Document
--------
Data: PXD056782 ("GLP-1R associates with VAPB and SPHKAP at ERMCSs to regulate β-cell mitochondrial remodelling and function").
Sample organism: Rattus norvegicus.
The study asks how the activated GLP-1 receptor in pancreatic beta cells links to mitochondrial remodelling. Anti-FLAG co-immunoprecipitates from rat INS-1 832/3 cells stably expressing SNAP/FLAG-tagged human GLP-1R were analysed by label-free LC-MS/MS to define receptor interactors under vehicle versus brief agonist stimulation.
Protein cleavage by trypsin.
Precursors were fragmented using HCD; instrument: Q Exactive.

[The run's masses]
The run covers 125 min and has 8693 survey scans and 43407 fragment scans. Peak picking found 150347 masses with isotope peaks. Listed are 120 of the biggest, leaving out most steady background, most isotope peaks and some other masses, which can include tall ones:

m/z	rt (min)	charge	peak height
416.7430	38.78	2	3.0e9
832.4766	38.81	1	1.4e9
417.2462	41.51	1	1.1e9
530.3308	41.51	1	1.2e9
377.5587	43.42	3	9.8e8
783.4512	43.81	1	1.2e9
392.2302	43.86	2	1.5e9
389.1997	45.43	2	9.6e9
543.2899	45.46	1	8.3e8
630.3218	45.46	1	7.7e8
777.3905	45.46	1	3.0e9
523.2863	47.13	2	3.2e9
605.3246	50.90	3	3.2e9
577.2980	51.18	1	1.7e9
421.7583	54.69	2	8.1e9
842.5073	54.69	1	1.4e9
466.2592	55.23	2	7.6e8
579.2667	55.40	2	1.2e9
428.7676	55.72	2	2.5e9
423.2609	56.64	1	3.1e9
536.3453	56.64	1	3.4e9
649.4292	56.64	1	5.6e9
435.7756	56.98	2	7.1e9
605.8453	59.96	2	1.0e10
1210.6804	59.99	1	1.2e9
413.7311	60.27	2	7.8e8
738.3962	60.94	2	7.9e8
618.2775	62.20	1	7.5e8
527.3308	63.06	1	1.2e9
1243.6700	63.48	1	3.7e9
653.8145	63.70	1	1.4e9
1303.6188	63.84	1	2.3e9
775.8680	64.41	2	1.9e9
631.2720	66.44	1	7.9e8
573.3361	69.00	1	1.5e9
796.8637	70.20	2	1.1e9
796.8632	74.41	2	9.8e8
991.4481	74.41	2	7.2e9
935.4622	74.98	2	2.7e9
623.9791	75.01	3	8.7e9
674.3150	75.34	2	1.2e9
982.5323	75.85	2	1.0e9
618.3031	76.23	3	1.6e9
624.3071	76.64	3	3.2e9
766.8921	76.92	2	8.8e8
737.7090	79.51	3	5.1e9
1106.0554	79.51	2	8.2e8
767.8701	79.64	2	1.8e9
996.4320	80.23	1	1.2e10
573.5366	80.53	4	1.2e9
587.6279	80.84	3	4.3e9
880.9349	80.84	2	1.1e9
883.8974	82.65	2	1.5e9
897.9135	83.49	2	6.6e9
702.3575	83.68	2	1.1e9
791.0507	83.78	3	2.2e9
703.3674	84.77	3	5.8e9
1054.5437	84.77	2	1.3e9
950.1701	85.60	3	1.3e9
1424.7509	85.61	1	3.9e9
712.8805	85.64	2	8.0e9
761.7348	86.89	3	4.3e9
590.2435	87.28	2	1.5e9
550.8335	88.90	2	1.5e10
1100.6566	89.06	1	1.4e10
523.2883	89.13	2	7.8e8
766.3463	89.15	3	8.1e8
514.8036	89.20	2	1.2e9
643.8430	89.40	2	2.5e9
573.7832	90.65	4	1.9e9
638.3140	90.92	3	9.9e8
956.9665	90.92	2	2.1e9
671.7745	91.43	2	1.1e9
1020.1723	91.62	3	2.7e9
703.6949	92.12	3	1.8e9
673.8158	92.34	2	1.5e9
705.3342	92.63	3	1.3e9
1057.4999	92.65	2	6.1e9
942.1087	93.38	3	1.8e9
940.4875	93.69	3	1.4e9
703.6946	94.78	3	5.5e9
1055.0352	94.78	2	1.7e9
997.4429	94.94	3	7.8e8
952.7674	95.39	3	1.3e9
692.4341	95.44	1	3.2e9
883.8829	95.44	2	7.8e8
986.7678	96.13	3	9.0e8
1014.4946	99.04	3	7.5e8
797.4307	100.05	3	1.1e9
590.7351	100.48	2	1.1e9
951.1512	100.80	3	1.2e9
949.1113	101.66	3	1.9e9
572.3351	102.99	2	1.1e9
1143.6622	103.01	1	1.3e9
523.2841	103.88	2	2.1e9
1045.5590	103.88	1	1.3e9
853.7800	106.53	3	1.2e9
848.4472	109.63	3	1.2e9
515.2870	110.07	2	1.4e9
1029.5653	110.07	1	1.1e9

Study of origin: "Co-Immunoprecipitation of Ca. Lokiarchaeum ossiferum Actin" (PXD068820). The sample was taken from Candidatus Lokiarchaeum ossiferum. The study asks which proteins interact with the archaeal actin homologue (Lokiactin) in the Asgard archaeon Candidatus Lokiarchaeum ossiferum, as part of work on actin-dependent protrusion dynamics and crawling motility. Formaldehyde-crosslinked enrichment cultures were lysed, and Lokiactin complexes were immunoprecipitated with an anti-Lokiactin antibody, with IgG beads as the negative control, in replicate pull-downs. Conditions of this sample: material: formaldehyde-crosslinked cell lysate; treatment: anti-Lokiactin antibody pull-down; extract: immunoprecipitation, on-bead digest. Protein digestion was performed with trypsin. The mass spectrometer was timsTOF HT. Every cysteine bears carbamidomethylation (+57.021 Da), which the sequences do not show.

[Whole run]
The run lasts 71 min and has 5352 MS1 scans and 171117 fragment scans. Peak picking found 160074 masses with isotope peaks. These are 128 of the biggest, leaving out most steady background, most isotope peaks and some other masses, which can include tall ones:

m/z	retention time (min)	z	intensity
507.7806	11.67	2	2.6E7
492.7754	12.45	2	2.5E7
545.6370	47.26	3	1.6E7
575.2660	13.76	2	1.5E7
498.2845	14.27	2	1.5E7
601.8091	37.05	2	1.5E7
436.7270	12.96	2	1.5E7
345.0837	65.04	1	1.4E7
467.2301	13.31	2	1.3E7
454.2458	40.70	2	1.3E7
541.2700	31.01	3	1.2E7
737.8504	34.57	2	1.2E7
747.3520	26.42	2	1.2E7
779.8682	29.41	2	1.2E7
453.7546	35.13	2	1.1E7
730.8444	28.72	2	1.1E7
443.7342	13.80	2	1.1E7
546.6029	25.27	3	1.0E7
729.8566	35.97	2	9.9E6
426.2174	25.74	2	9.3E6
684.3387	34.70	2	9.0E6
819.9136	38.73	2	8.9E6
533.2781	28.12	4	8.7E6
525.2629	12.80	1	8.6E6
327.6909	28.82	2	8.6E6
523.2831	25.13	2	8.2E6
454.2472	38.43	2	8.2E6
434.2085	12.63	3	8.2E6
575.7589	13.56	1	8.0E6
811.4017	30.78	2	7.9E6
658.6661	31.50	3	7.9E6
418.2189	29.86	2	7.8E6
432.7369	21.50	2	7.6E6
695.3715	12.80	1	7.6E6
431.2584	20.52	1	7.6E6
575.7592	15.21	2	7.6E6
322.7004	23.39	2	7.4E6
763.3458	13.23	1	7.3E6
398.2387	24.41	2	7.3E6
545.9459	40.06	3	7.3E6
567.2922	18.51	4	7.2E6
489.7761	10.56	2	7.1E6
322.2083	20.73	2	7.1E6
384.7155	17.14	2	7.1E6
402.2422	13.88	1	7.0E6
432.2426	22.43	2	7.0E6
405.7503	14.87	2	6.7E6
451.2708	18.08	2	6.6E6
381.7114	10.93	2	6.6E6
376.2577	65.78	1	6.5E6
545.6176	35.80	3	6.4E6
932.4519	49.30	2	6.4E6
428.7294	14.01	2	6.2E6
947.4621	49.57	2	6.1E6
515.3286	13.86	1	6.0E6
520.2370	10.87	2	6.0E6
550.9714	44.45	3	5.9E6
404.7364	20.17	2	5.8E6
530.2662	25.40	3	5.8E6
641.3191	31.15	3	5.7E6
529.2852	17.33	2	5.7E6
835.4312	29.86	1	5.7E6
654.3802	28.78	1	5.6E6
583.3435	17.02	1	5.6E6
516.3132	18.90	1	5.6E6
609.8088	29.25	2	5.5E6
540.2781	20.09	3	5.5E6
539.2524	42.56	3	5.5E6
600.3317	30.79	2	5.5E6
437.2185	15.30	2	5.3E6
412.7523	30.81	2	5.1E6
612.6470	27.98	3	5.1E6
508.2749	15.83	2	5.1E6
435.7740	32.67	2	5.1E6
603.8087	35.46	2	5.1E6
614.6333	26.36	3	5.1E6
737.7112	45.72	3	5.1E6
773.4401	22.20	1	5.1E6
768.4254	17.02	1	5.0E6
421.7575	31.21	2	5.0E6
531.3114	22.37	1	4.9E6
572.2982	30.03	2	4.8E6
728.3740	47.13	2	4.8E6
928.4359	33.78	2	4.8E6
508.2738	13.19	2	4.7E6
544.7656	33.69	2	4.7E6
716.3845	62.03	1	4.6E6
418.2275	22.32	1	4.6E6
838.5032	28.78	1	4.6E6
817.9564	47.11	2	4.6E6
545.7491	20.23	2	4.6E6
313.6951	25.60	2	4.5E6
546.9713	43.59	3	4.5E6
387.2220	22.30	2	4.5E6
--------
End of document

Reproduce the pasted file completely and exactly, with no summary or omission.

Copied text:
Data: PXD056782 ("GLP-1R associates with VAPB and SPHKAP at ERMCSs to regulate β-cell mitochondrial remodelling and function").
Sample organism: Rattus norvegicus.
The study asks how the activated GLP-1 receptor in pancreatic beta cells links to mitochondrial remodelling. Anti-FLAG co-immunoprecipitates from rat INS-1 832/3 cells stably expressing SNAP/FLAG-tagged human GLP-1R were analysed by label-free LC-MS/MS to define receptor interactors under vehicle versus brief agonist stimulation.
Protein cleavage by trypsin.
Precursors were fragmented using HCD; instrument: Q Exactive.

[The run's masses]
The run covers 125 min and has 8693 survey scans and 43407 fragment scans. Peak picking found 150347 masses with isotope peaks. Listed are 120 of the biggest, leaving out most steady background, most isotope peaks and some other masses, which can include tall ones:

m/z	rt (min)	charge	peak height
416.7430	38.78	2	3.0e9
832.4766	38.81	1	1.4e9
417.2462	41.51	1	1.1e9
530.3308	41.51	1	1.2e9
377.5587	43.42	3	9.8e8
783.4512	43.81	1	1.2e9
392.2302	43.86	2	1.5e9
389.1997	45.43	2	9.6e9
543.2899	45.46	1	8.3e8
630.3218	45.46	1	7.7e8
777.3905	45.46	1	3.0e9
523.2863	47.13	2	3.2e9
605.3246	50.90	3	3.2e9
577.2980	51.18	1	1.7e9
421.7583	54.69	2	8.1e9
842.5073	54.69	1	1.4e9
466.2592	55.23	2	7.6e8
579.2667	55.40	2	1.2e9
428.7676	55.72	2	2.5e9
423.2609	56.64	1	3.1e9
536.3453	56.64	1	3.4e9
649.4292	56.64	1	5.6e9
435.7756	56.98	2	7.1e9
605.8453	59.96	2	1.0e10
1210.6804	59.99	1	1.2e9
413.7311	60.27	2	7.8e8
738.3962	60.94	2	7.9e8
618.2775	62.20	1	7.5e8
527.3308	63.06	1	1.2e9
1243.6700	63.48	1	3.7e9
653.8145	63.70	1	1.4e9
1303.6188	63.84	1	2.3e9
775.8680	64.41	2	1.9e9
631.2720	66.44	1	7.9e8
573.3361	69.00	1	1.5e9
796.8637	70.20	2	1.1e9
796.8632	74.41	2	9.8e8
991.4481	74.41	2	7.2e9
935.4622	74.98	2	2.7e9
623.9791	75.01	3	8.7e9
674.3150	75.34	2	1.2e9
982.5323	75.85	2	1.0e9
618.3031	76.23	3	1.6e9
624.3071	76.64	3	3.2e9
766.8921	76.92	2	8.8e8
737.7090	79.51	3	5.1e9
1106.0554	79.51	2	8.2e8
767.8701	79.64	2	1.8e9
996.4320	80.23	1	1.2e10
573.5366	80.53	4	1.2e9
587.6279	80.84	3	4.3e9
880.9349	80.84	2	1.1e9
883.8974	82.65	2	1.5e9
897.9135	83.49	2	6.6e9
702.3575	83.68	2	1.1e9
791.0507	83.78	3	2.2e9
703.3674	84.77	3	5.8e9
1054.5437	84.77	2	1.3e9
950.1701	85.60	3	1.3e9
1424.7509	85.61	1	3.9e9
712.8805	85.64	2	8.0e9
761.7348	86.89	3	4.3e9
590.2435	87.28	2	1.5e9
550.8335	88.90	2	1.5e10
1100.6566	89.06	1	1.4e10
523.2883	89.13	2	7.8e8
766.3463	89.15	3	8.1e8
514.8036	89.20	2	1.2e9
643.8430	89.40	2	2.5e9
573.7832	90.65	4	1.9e9
638.3140	90.92	3	9.9e8
956.9665	90.92	2	2.1e9
671.7745	91.43	2	1.1e9
1020.1723	91.62	3	2.7e9
703.6949	92.12	3	1.8e9
673.8158	92.34	2	1.5e9
705.3342	92.63	3	1.3e9
1057.4999	92.65	2	6.1e9
942.1087	93.38	3	1.8e9
940.4875	93.69	3	1.4e9
703.6946	94.78	3	5.5e9
1055.0352	94.78	2	1.7e9
997.4429	94.94	3	7.8e8
952.7674	95.39	3	1.3e9
692.4341	95.44	1	3.2e9
883.8829	95.44	2	7.8e8
986.7678	96.13	3	9.0e8
1014.4946	99.04	3	7.5e8
797.4307	100.05	3	1.1e9
590.7351	100.48	2	1.1e9
951.1512	100.80	3	1.2e9
949.1113	101.66	3	1.9e9
572.3351	102.99	2	1.1e9
1143.6622	103.01	1	1.3e9
523.2841	103.88	2	2.1e9
1045.5590	103.88	1	1.3e9
853.7800	106.53	3	1.2e9
848.4472	109.63	3	1.2e9
515.2870	110.07	2	1.4e9
1029.5653	110.07	1	1.1e9

Study of origin: "Co-Immunoprecipitation of Ca. Lokiarchaeum ossiferum Actin" (PXD068820). The sample was taken from Candidatus Lokiarchaeum ossiferum. The study asks which proteins interact with the archaeal actin homologue (Lokiactin) in the Asgard archaeon Candidatus Lokiarchaeum ossiferum, as part of work on actin-dependent protrusion dynamics and crawling motility. Formaldehyde-crosslinked enrichment cultures were lysed, and Lokiactin complexes were immunoprecipitated with an anti-Lokiactin antibody, with IgG beads as the negative control, in replicate pull-downs. Conditions of this sample: material: formaldehyde-crosslinked cell lysate; treatment: anti-Lokiactin antibody pull-down; extract: immunoprecipitation, on-bead digest. Protein digestion was performed with trypsin. The mass spectrometer was timsTOF HT. Every cysteine bears carbamidomethylation (+57.021 Da), which the sequences do not show.

[Whole run]
The run lasts 71 min and has 5352 MS1 scans and 171117 fragment scans. Peak picking found 160074 masses with isotope peaks. These are 128 of the biggest, leaving out most steady background, most isotope peaks and some other masses, which can include tall ones:

m/z	retention time (min)	z	intensity
507.7806	11.67	2	2.6E7
492.7754	12.45	2	2.5E7
545.6370	47.26	3	1.6E7
575.2660	13.76	2	1.5E7
498.2845	14.27	2	1.5E7
601.8091	37.05	2	1.5E7
436.7270	12.96	2	1.5E7
345.0837	65.04	1	1.4E7
467.2301	13.31	2	1.3E7
454.2458	40.70	2	1.3E7
541.2700	31.01	3	1.2E7
737.8504	34.57	2	1.2E7
747.3520	26.42	2	1.2E7
779.8682	29.41	2	1.2E7
453.7546	35.13	2	1.1E7
730.8444	28.72	2	1.1E7
443.7342	13.80	2	1.1E7
546.6029	25.27	3	1.0E7
729.8566	35.97	2	9.9E6
426.2174	25.74	2	9.3E6
684.3387	34.70	2	9.0E6
819.9136	38.73	2	8.9E6
533.2781	28.12	4	8.7E6
525.2629	12.80	1	8.6E6
327.6909	28.82	2	8.6E6
523.2831	25.13	2	8.2E6
454.2472	38.43	2	8.2E6
434.2085	12.63	3	8.2E6
575.7589	13.56	1	8.0E6
811.4017	30.78	2	7.9E6
658.6661	31.50	3	7.9E6
418.2189	29.86	2	7.8E6
432.7369	21.50	2	7.6E6
695.3715	12.80	1	7.6E6
431.2584	20.52	1	7.6E6
575.7592	15.21	2	7.6E6
322.7004	23.39	2	7.4E6
763.3458	13.23	1	7.3E6
398.2387	24.41	2	7.3E6
545.9459	40.06	3	7.3E6
567.2922	18.51	4	7.2E6
489.7761	10.56	2	7.1E6
322.2083	20.73	2	7.1E6
384.7155	17.14	2	7.1E6
402.2422	13.88	1	7.0E6
432.2426	22.43	2	7.0E6
405.7503	14.87	2	6.7E6
451.2708	18.08	2	6.6E6
381.7114	10.93	2	6.6E6
376.2577	65.78	1	6.5E6
545.6176	35.80	3	6.4E6
932.4519	49.30	2	6.4E6
428.7294	14.01	2	6.2E6
947.4621	49.57	2	6.1E6
515.3286	13.86	1	6.0E6
520.2370	10.87	2	6.0E6
550.9714	44.45	3	5.9E6
404.7364	20.17	2	5.8E6
530.2662	25.40	3	5.8E6
641.3191	31.15	3	5.7E6
529.2852	17.33	2	5.7E6
835.4312	29.86	1	5.7E6
654.3802	28.78	1	5.6E6
583.3435	17.02	1	5.6E6
516.3132	18.90	1	5.6E6
609.8088	29.25	2	5.5E6
540.2781	20.09	3	5.5E6
539.2524	42.56	3	5.5E6
600.3317	30.79	2	5.5E6
437.2185	15.30	2	5.3E6
412.7523	30.81	2	5.1E6
612.6470	27.98	3	5.1E6
508.2749	15.83	2	5.1E6
435.7740	32.67	2	5.1E6
603.8087	35.46	2	5.1E6
614.6333	26.36	3	5.1E6
737.7112	45.72	3	5.1E6
773.4401	22.20	1	5.1E6
768.4254	17.02	1	5.0E6
421.7575	31.21	2	5.0E6
531.3114	22.37	1	4.9E6
572.2982	30.03	2	4.8E6
728.3740	47.13	2	4.8E6
928.4359	33.78	2	4.8E6
508.2738	13.19	2	4.7E6
544.7656	33.69	2	4.7E6
716.3845	62.03	1	4.6E6
418.2275	22.32	1	4.6E6
838.5032	28.78	1	4.6E6
817.9564	47.11	2	4.6E6
545.7491	20.23	2	4.6E6
313.6951	25.60	2	4.5E6
546.9713	43.59	3	4.5E6
387.2220	22.30	2	4.5E6